With this model, the Price equation looks pretty much like the one Price formulated in his original paper. It is an identity. The frequency of the gene in the parent population is, in general, defined as

where *N* is the number of individuals, and *q*_{i} is the frequency of the gene in individual *i*. So here that is *Q*_{1} = 1 / 2. The frequency of the gene in the offspring population is...

.

This differs from the Price Equation 1.0, because of the locus-drawing step. Therefore we have $q_{i}^{\prime }$, which is the frequency of the gene in the set of successful gametes produced by individual *i*. In the [Price_1.0 | Price Equation 1.0] this was by definition equal to the frequency *q*_{i} of the gene in the parent, but because there is a random step involved here, this is no longer the case. Of course *z*_{i} is still the number of times individual *i* in the parent population was drawn for reproduction. The Price equation for this model is then is the following identity:

which in this particular model is

## Confusion

As before, it is unfortunate that George Price named the term between square brackets in this equation *Cov(z,q)*. The claim of the Price equation - which we contend even more now - is that the equation unveils that a change in frequency - - is explained by the covariance between having the gene and the number of offspring - *Cov(z,q)*.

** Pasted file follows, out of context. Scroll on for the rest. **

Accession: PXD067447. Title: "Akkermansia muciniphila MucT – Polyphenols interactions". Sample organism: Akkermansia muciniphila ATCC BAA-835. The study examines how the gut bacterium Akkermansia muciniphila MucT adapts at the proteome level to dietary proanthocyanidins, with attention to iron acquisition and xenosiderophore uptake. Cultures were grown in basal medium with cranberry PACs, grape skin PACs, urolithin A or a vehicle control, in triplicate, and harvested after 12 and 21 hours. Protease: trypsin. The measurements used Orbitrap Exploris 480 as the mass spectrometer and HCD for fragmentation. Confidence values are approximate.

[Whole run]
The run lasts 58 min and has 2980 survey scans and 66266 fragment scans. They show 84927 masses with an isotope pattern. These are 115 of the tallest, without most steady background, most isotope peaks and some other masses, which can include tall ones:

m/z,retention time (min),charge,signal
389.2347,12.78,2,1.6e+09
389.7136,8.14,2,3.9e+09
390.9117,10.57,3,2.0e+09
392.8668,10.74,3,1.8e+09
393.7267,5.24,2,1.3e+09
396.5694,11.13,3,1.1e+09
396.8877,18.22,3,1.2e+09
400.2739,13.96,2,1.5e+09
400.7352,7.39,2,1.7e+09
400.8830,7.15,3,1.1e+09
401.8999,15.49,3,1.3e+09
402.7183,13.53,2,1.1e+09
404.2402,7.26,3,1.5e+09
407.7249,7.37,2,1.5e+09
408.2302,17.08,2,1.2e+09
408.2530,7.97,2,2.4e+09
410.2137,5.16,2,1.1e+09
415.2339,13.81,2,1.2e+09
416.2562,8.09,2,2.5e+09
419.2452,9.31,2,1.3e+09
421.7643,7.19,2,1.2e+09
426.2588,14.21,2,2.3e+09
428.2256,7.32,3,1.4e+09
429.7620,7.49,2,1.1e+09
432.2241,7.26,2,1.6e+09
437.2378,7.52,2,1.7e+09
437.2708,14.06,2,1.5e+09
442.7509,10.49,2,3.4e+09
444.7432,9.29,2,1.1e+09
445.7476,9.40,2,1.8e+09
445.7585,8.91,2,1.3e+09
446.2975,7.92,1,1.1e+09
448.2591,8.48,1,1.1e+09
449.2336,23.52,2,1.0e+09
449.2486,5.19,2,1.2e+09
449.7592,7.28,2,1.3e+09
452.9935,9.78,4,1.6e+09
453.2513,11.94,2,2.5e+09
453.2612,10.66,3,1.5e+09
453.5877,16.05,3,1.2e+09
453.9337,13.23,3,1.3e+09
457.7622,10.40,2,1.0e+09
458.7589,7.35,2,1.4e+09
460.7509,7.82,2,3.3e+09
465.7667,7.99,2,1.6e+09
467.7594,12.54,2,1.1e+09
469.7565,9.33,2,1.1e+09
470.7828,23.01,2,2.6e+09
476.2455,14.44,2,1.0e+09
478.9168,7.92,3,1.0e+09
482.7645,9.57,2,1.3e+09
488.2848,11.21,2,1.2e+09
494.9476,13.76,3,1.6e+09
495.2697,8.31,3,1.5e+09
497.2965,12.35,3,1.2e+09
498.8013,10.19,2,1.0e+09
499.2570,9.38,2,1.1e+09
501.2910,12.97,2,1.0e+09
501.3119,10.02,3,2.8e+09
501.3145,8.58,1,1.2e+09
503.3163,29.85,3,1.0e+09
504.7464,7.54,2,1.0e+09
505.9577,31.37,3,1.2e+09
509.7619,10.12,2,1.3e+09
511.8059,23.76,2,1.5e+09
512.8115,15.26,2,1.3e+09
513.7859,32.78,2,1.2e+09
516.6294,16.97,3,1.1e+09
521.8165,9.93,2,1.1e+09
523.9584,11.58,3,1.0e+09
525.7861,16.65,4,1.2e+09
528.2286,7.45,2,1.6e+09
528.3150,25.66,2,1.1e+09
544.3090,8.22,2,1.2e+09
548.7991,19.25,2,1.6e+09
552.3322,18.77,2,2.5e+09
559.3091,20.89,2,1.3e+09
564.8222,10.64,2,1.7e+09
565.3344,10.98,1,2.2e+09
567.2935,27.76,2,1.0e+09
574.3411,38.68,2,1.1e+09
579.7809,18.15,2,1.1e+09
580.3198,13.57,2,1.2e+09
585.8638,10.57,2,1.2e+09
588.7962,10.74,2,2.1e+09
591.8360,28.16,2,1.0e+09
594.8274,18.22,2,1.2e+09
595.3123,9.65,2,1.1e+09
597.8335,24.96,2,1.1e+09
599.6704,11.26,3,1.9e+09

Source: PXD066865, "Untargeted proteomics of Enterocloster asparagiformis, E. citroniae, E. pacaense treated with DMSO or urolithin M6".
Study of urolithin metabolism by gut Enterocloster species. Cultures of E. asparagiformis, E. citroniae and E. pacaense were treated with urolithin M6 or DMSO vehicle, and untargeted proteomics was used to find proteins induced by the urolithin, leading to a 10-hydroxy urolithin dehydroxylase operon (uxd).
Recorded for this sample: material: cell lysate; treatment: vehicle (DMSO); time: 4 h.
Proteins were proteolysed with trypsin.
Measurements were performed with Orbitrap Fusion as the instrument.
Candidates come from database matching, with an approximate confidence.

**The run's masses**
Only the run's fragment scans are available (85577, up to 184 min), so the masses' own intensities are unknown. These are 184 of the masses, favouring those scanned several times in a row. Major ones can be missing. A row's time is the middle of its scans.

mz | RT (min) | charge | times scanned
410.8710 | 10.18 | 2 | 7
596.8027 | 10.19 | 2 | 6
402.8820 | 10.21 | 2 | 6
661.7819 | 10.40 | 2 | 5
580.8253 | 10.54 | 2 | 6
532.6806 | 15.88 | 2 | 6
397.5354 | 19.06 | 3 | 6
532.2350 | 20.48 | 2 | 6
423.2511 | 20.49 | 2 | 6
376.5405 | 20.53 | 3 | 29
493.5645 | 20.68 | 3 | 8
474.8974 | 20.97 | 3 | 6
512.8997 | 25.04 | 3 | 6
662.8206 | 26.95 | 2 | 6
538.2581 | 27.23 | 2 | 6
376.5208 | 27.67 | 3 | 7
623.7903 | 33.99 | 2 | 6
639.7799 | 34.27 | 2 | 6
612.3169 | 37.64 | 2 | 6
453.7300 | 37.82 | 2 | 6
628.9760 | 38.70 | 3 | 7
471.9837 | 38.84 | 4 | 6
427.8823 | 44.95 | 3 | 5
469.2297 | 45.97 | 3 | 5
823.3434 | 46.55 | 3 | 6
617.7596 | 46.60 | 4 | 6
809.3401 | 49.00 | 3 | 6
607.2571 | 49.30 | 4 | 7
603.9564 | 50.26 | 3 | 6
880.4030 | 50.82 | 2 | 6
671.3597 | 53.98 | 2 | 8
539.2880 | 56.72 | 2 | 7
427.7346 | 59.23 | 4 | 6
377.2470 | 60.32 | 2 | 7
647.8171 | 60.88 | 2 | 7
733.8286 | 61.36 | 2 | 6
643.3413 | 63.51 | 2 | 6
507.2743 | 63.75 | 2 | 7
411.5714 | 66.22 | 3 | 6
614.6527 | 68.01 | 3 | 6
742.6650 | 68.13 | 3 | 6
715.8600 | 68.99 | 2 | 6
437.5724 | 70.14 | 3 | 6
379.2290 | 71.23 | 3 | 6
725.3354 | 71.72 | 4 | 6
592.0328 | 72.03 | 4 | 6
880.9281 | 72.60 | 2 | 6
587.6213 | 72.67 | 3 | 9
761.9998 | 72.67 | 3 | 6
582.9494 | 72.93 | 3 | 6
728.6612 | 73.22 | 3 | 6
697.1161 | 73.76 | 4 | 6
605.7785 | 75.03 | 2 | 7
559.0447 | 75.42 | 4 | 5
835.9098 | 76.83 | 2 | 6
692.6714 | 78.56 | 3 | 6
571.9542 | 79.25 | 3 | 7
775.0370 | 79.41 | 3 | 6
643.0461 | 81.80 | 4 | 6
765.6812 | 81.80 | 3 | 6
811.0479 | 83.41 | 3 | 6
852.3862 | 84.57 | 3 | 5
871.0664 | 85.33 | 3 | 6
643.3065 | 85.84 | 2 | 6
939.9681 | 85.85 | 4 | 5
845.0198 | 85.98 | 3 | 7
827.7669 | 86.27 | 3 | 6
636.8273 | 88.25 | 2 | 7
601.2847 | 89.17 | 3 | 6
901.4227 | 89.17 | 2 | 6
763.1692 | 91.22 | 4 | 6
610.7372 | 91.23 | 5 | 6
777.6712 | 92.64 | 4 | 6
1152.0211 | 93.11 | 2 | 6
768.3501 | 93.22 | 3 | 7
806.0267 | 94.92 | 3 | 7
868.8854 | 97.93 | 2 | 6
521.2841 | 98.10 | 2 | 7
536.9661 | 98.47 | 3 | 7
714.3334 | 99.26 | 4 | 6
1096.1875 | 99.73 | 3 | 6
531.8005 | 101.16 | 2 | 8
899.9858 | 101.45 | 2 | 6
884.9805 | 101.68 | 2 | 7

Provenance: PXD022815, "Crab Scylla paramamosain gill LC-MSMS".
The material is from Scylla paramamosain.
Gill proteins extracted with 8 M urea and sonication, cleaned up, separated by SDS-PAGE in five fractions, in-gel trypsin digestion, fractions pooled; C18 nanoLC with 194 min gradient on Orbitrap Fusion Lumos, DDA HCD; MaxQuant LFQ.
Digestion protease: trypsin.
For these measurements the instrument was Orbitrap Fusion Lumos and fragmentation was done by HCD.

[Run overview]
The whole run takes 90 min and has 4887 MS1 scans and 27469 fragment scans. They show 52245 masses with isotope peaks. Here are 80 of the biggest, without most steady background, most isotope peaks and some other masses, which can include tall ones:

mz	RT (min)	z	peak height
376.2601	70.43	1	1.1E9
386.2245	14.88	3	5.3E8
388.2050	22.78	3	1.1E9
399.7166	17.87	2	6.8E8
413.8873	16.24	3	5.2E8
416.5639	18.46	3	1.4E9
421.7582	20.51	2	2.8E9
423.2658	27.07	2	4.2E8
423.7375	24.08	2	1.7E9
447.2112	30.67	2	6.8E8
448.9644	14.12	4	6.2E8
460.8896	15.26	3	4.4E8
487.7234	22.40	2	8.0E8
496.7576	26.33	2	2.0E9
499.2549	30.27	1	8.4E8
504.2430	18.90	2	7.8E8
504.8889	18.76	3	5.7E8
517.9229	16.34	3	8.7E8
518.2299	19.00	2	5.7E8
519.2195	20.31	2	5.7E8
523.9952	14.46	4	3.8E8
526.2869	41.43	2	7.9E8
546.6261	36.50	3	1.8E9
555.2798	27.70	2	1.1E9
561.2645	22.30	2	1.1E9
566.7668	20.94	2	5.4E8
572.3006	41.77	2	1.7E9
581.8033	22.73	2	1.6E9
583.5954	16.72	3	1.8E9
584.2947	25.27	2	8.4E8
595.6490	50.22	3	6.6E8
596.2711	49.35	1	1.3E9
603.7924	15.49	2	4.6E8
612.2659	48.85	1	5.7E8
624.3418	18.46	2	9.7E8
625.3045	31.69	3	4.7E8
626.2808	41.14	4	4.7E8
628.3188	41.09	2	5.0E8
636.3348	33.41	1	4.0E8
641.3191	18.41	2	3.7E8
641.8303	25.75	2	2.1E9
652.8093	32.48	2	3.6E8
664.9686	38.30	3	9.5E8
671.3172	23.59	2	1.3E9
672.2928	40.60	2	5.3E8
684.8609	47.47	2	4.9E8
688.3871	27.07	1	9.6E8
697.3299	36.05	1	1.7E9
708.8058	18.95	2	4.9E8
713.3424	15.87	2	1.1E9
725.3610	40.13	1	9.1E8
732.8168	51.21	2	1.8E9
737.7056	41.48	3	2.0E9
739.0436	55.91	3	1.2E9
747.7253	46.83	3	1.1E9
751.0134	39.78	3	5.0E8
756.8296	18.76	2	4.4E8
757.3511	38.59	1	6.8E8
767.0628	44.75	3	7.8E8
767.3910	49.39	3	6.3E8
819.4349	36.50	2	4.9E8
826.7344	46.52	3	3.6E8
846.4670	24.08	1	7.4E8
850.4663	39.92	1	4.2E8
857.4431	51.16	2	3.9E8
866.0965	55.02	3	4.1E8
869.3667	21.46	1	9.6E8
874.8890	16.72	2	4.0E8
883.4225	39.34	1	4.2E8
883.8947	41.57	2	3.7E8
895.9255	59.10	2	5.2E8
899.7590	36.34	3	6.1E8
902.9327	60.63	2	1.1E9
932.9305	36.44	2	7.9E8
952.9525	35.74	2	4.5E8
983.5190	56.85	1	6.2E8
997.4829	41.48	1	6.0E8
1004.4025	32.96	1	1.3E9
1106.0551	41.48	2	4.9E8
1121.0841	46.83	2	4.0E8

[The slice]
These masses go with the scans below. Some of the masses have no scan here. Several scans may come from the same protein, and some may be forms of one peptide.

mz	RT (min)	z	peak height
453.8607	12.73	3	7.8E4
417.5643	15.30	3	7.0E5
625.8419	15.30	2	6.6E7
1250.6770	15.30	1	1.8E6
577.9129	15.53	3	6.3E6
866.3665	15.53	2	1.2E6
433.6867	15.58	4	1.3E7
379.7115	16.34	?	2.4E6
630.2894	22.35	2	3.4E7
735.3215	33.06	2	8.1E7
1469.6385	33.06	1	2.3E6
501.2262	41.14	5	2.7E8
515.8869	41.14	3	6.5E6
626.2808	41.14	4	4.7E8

Two issues remain. One is that now there is another term on the right hand side. In the Price equation literature, this term tends to be crossed off, "because it will be 0 anyway". This is not correct; it is typically non-zero, even if it is 0 *in expectation*. The other issue is that "*Cov( z,q)*" is still not a covariance; it is not a constant property of a random variable, but it is a random variable itself, as it differs from draw to draw.

If you tried a few times, you may have found out that can attain different values; the next generation is a random draw, which implies that the frequency *Q* can go up or down by a variety of amounts. The right hand side just tags along with . This can create an illusion of understanding, but whatever happens, the terms on the right hand side of the identity just change along with the outcome of the chance experiment. In other words: the data explain the data. Moreover, crossing of a term that typically is not 0 turns the identity into a false statement.

## What would a probability theorist do?

Try to figure out the dynamic properties of the suggested model. With the transition probabilities (see above) we can compute the expected change in frequency, and the fixation probability of *A* and *a* given the current state. Or given any starting state.

Prove that the assumption of fair meiosis implies that

All of this can be done without the Price equation. In fact, it is better done without, because the Price equation just does not fit the purpose.

## What would a statistician do?

A statistician would try to find out what the true model is, given data. That implies that she would:

- Estimate α and β

- Test the assumption of fair meiosis

For this test we need the meiosis term that is often discarded. Any test would involve this part of the formula, because if it remains far away from 0 even for large populations, that we would refute fair meiosis. So here is yet another reason why it would be just wrong to throw this quantity away, or just assume that it is 0.

## So how does the Price equation help here?

It doesn't. And it should worry Price Equationists that even with a relatively simple bit of modelling content, the Price equation is not of any use. Maybe things get better when the models are a bit more complicated? Well, no, of course not. As a matter of fact, things get even worse.